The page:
Tuesday, 24 February 2015

Fake Friday with Rhoda Baxter

Kids are back to school, and we're already wishing is it Friday yet? Therefore I have  real treat today for Fake Friday!

I am thrilled to have Choc-Lit author, Rhoda Baxter on my blog today talking about writing and her latest book, Doctor January. 

Hi, Rhoda, have you always wanted to be a writer?

Yes. I also wanted to be over 5ft tall and an astronaut. I didn’t manage those other two.

Did you manage to get the first book you wrote published, or is it tucked in a drawer somewhere?

My first book was too long and too wordy and I really was trying hard to be writerly, which made it not very reader-friendly. I have it on my computer still, along with revisions which are much, much shorter than the original. One day I’ll edit it into shape. Until then, it’ll be there to remind me how far I’ve come.

What’s so special about your hero that makes your heroine fall in love with him?

Hibs from Doctor January – he was her friend first. He’s kind and considerate and clever. He makes her feel safe and he’s very supportive of her decisions (a lot of people in Beth’s life have not been). Notice I’ve not mentioned that he’s handsome. He is, but Beth has learned the hard way that handsome isn’t everything.

Why do you like writing romance?

I love that first kiss feeling. You know the one, when you’re watching a film (I ‘see’ what I write like a film, hence the example) and the two main characters look into each other’s eyes and you feel the excitement anticipation of their first kiss. That feeling. I can’t go around falling in love with random men all the time – I have a husband and, besides, who has that TIME for all that chasing around – so I just make up people who do it for me.

What do you do with a paperback once you’ve read it? 

I rarely read paperbacks now. I read on my Kindle. If I do buy a paperback, it’s usually a keeper. I have been known to read a kindle book, then go out and buy hardcopy to keep. If I do have a paperback I don’t want to keep, I tend to donate it to the local library.

What’s the best bit of writing advice you’ve ever received or read?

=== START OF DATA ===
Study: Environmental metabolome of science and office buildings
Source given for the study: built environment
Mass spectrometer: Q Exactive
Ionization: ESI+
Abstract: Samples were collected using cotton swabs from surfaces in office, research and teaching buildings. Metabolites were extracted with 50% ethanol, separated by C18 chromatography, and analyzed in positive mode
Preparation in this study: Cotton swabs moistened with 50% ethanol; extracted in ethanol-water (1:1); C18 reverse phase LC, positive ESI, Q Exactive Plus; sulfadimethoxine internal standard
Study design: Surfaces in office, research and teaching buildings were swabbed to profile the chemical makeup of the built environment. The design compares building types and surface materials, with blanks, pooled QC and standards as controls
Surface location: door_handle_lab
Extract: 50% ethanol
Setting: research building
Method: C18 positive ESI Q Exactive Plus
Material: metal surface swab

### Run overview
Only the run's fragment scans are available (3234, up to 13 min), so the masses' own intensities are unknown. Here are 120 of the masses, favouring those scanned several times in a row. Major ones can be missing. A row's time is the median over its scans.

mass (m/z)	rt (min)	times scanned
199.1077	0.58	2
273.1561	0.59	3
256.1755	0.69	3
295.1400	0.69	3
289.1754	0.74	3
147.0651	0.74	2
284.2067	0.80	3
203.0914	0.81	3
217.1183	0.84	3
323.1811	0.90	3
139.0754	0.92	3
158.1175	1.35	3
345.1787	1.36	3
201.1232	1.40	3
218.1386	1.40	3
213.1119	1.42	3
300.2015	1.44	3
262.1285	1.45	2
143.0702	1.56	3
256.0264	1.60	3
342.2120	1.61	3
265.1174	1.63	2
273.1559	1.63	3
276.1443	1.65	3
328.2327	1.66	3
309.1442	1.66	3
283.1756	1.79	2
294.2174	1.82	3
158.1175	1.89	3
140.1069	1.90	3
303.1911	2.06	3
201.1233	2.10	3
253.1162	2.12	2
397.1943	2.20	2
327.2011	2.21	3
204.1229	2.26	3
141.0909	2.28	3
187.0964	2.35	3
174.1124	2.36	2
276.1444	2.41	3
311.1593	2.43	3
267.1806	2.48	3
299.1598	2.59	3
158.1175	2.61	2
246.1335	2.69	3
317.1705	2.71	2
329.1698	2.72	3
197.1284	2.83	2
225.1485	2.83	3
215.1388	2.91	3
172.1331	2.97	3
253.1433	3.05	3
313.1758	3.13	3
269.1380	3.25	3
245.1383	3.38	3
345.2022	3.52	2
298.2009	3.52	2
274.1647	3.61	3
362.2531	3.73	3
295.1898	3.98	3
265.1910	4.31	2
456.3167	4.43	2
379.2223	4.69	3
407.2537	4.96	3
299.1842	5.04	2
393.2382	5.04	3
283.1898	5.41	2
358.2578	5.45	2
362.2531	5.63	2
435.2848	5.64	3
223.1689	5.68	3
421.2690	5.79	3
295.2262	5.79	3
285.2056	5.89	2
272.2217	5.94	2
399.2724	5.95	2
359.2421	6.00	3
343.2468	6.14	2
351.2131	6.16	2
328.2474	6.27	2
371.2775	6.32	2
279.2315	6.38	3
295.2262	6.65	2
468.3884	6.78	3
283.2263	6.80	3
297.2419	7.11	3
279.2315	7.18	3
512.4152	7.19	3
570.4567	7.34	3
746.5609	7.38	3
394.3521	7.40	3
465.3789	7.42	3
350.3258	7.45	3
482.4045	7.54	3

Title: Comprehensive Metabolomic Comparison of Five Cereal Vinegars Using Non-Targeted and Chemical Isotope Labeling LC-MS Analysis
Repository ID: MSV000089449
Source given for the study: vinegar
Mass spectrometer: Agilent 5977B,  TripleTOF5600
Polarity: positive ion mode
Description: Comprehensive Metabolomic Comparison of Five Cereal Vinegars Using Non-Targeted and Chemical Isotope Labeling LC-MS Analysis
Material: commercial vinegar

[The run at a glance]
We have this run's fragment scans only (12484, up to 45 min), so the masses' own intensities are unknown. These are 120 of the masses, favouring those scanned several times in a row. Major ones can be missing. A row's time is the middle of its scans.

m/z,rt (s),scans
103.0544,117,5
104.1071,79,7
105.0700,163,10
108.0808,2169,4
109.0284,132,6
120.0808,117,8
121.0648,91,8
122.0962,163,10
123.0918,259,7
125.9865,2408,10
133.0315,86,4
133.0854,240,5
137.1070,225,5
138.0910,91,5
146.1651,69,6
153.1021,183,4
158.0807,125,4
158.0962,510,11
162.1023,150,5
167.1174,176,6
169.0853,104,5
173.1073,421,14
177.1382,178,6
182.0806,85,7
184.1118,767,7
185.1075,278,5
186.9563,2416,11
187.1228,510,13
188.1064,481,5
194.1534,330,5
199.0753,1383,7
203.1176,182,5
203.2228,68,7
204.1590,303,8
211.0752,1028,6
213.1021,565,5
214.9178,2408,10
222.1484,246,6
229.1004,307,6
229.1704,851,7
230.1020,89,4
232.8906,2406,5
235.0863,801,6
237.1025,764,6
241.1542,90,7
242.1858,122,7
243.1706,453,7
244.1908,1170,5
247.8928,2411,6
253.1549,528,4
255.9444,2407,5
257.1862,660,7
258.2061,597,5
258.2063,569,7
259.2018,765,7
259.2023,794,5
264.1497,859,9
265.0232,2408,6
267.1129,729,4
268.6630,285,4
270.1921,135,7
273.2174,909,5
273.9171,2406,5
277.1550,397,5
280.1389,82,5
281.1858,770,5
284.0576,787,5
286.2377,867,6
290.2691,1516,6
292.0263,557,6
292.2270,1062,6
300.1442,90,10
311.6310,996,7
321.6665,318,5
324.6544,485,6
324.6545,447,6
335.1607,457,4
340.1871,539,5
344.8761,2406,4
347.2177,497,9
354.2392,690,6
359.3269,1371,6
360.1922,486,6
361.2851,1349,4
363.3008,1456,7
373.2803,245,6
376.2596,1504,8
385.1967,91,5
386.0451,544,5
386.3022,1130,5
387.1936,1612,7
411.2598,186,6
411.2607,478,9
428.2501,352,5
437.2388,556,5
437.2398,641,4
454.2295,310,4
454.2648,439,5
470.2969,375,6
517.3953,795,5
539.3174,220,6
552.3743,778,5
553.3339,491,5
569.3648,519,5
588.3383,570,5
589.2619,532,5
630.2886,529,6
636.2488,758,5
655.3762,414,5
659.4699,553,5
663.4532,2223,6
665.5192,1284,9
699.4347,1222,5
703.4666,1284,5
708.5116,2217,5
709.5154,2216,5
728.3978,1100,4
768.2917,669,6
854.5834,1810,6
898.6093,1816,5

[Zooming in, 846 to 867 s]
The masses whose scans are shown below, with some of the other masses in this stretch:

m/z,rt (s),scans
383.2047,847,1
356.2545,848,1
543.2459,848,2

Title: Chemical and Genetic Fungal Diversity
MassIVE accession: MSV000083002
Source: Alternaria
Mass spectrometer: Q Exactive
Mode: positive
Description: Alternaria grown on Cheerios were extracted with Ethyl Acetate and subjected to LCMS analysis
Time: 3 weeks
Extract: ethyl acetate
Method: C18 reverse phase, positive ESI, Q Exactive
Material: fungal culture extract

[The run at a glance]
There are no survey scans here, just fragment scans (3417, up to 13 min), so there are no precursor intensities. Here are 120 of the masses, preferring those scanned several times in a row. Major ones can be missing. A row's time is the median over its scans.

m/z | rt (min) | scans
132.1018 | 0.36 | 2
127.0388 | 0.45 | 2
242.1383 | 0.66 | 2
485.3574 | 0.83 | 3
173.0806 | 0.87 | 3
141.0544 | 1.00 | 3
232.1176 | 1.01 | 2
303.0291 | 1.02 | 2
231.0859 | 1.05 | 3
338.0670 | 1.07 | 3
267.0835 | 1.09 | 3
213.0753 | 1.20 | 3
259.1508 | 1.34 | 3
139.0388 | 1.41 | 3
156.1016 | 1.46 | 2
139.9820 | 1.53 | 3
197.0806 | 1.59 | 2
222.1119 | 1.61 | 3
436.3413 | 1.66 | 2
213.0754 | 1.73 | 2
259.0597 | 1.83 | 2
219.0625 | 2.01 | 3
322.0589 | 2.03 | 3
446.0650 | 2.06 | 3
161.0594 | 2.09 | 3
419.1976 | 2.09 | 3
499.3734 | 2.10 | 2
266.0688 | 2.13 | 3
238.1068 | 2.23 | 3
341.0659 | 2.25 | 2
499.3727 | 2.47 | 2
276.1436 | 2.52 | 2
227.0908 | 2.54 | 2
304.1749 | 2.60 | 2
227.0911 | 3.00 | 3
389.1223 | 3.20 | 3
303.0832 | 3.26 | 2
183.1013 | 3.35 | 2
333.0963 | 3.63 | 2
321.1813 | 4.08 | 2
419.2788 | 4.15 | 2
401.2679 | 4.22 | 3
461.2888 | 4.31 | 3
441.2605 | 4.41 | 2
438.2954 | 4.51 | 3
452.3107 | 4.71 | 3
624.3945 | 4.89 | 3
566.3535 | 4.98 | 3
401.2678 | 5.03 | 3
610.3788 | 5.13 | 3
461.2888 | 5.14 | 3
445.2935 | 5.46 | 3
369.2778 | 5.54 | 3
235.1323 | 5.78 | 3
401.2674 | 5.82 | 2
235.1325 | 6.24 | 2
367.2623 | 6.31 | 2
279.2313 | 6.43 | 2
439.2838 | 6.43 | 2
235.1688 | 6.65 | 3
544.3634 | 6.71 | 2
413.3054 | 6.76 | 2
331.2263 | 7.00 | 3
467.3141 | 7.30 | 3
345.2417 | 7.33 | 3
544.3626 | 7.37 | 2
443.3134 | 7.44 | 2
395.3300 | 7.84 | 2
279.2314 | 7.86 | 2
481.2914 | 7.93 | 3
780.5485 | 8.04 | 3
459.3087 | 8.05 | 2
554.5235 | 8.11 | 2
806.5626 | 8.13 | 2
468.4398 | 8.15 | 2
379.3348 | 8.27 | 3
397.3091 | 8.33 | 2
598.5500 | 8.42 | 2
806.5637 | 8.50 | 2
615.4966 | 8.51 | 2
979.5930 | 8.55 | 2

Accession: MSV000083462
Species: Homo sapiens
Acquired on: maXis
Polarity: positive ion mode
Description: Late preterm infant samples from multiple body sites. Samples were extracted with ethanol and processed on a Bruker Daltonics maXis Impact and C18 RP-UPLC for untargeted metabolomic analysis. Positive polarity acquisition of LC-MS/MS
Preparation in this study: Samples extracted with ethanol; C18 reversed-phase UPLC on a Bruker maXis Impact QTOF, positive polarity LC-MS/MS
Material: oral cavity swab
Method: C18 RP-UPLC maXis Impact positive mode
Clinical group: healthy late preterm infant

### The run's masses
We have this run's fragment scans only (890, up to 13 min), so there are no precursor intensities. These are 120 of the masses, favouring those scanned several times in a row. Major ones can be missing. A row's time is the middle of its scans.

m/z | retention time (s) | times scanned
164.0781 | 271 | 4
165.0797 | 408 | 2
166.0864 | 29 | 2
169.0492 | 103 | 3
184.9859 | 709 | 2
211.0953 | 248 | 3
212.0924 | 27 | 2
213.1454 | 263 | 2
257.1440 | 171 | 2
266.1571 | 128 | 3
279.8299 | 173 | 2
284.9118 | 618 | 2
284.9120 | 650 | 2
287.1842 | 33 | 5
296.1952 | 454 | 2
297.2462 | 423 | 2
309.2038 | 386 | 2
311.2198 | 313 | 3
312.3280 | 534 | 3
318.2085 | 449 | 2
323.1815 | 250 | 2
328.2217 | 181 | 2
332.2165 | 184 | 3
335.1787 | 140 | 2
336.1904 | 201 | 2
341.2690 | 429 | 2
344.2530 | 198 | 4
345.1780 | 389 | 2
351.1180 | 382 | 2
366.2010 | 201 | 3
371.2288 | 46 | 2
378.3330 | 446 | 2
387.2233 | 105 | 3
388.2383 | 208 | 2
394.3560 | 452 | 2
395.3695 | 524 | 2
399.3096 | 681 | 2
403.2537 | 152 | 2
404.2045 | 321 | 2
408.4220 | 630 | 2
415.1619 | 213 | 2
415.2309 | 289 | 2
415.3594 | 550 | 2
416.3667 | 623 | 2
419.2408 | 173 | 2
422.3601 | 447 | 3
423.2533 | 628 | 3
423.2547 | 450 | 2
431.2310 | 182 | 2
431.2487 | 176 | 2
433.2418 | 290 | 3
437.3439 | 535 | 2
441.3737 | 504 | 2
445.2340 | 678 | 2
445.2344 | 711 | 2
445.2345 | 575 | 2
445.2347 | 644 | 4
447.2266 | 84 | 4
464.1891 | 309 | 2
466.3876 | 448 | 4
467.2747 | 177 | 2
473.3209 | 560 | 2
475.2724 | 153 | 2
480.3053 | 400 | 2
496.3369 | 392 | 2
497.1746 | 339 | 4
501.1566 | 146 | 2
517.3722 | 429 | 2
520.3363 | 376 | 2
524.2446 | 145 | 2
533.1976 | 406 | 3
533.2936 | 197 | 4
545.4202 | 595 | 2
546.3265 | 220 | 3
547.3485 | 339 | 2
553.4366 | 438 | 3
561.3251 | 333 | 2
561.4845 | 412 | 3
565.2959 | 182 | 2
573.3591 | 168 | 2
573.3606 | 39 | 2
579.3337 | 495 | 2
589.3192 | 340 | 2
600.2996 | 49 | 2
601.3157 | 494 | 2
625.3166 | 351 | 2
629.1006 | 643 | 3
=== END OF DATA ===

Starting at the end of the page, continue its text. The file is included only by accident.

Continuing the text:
Write something you’ll enjoy. My first book (see above) was very worthy and I was trying too hard to be literary. When I let go and started to write a book with jokes in, I felt so much better. I also had more fun writing it, which shows. So don’t write what you feel you should be writing. Write what you want to write. In other words, have fun.

Are you nervous about friends reading your book? 

No. But I worry about my mum reading them. Which is why there aren’t any graphic sex scenes.

Cocktail or shot? Cocktail please. I really don’t want to be shot.

Tea or coffee? Tea. I only have coffee I want to feel hyper.

Chocolate or ice cream? What? It’s a choice?? Oh, okay. Chocolate. Or chocolate ice cream if that’s on offer.

Dogs or cats? Dogs. Awwww.

Thanks so much, Rhoda for taking the time to come on my blog! 

Author Bio

Rhoda Baxter always wanted to be a writer, but her parents told her she needed to get a ‘real’ job and write in her spare time. So she became a scientist and works in Intellectual Property. She now writes contemporary romantic comedies in whatever spare time she can fit around her day job and her family. Which means her parents were right all along. How irritating

Her latest novel, Doctor January is published by Choc Lit.

Rhoda can be found wittering on about science, comedy and cake on her website www.rhodabaxter.com, Facebook (https://www.facebook.com/rhoda.baxter.5), Google+ or on Twitter (@rhodabaxter). Please pop by and say hello.

Blurb for Doctor January:

If you keep looking back, you might miss what’s standing right in front of you …

Six months after a painful break-up from Gordon, Beth’s finally getting her life back on track. She has faith in her own scientific theories and is willing to work hard to prove them. She’s even beginning to see Hibs, her dedicated lab partner, as more than just a lousy lothario in a lab-coat and goggles.

So when Gordon arrives back from America without warning and expects to be welcomed back into Beth’s arms, she’s totally thrown. She also quickly begins to see that Gordon isn’t the man she thought he was … Hibs has always held a candle for Beth, but he can only wait so long for her to realise there’s more to life than being patronised and bullied by the one who’s meant to love and protect her.

Will Beth forsee the explosive nature beneath Gordon’s placid surface before he destroys everything she’s worked for, both inside and outside the lab?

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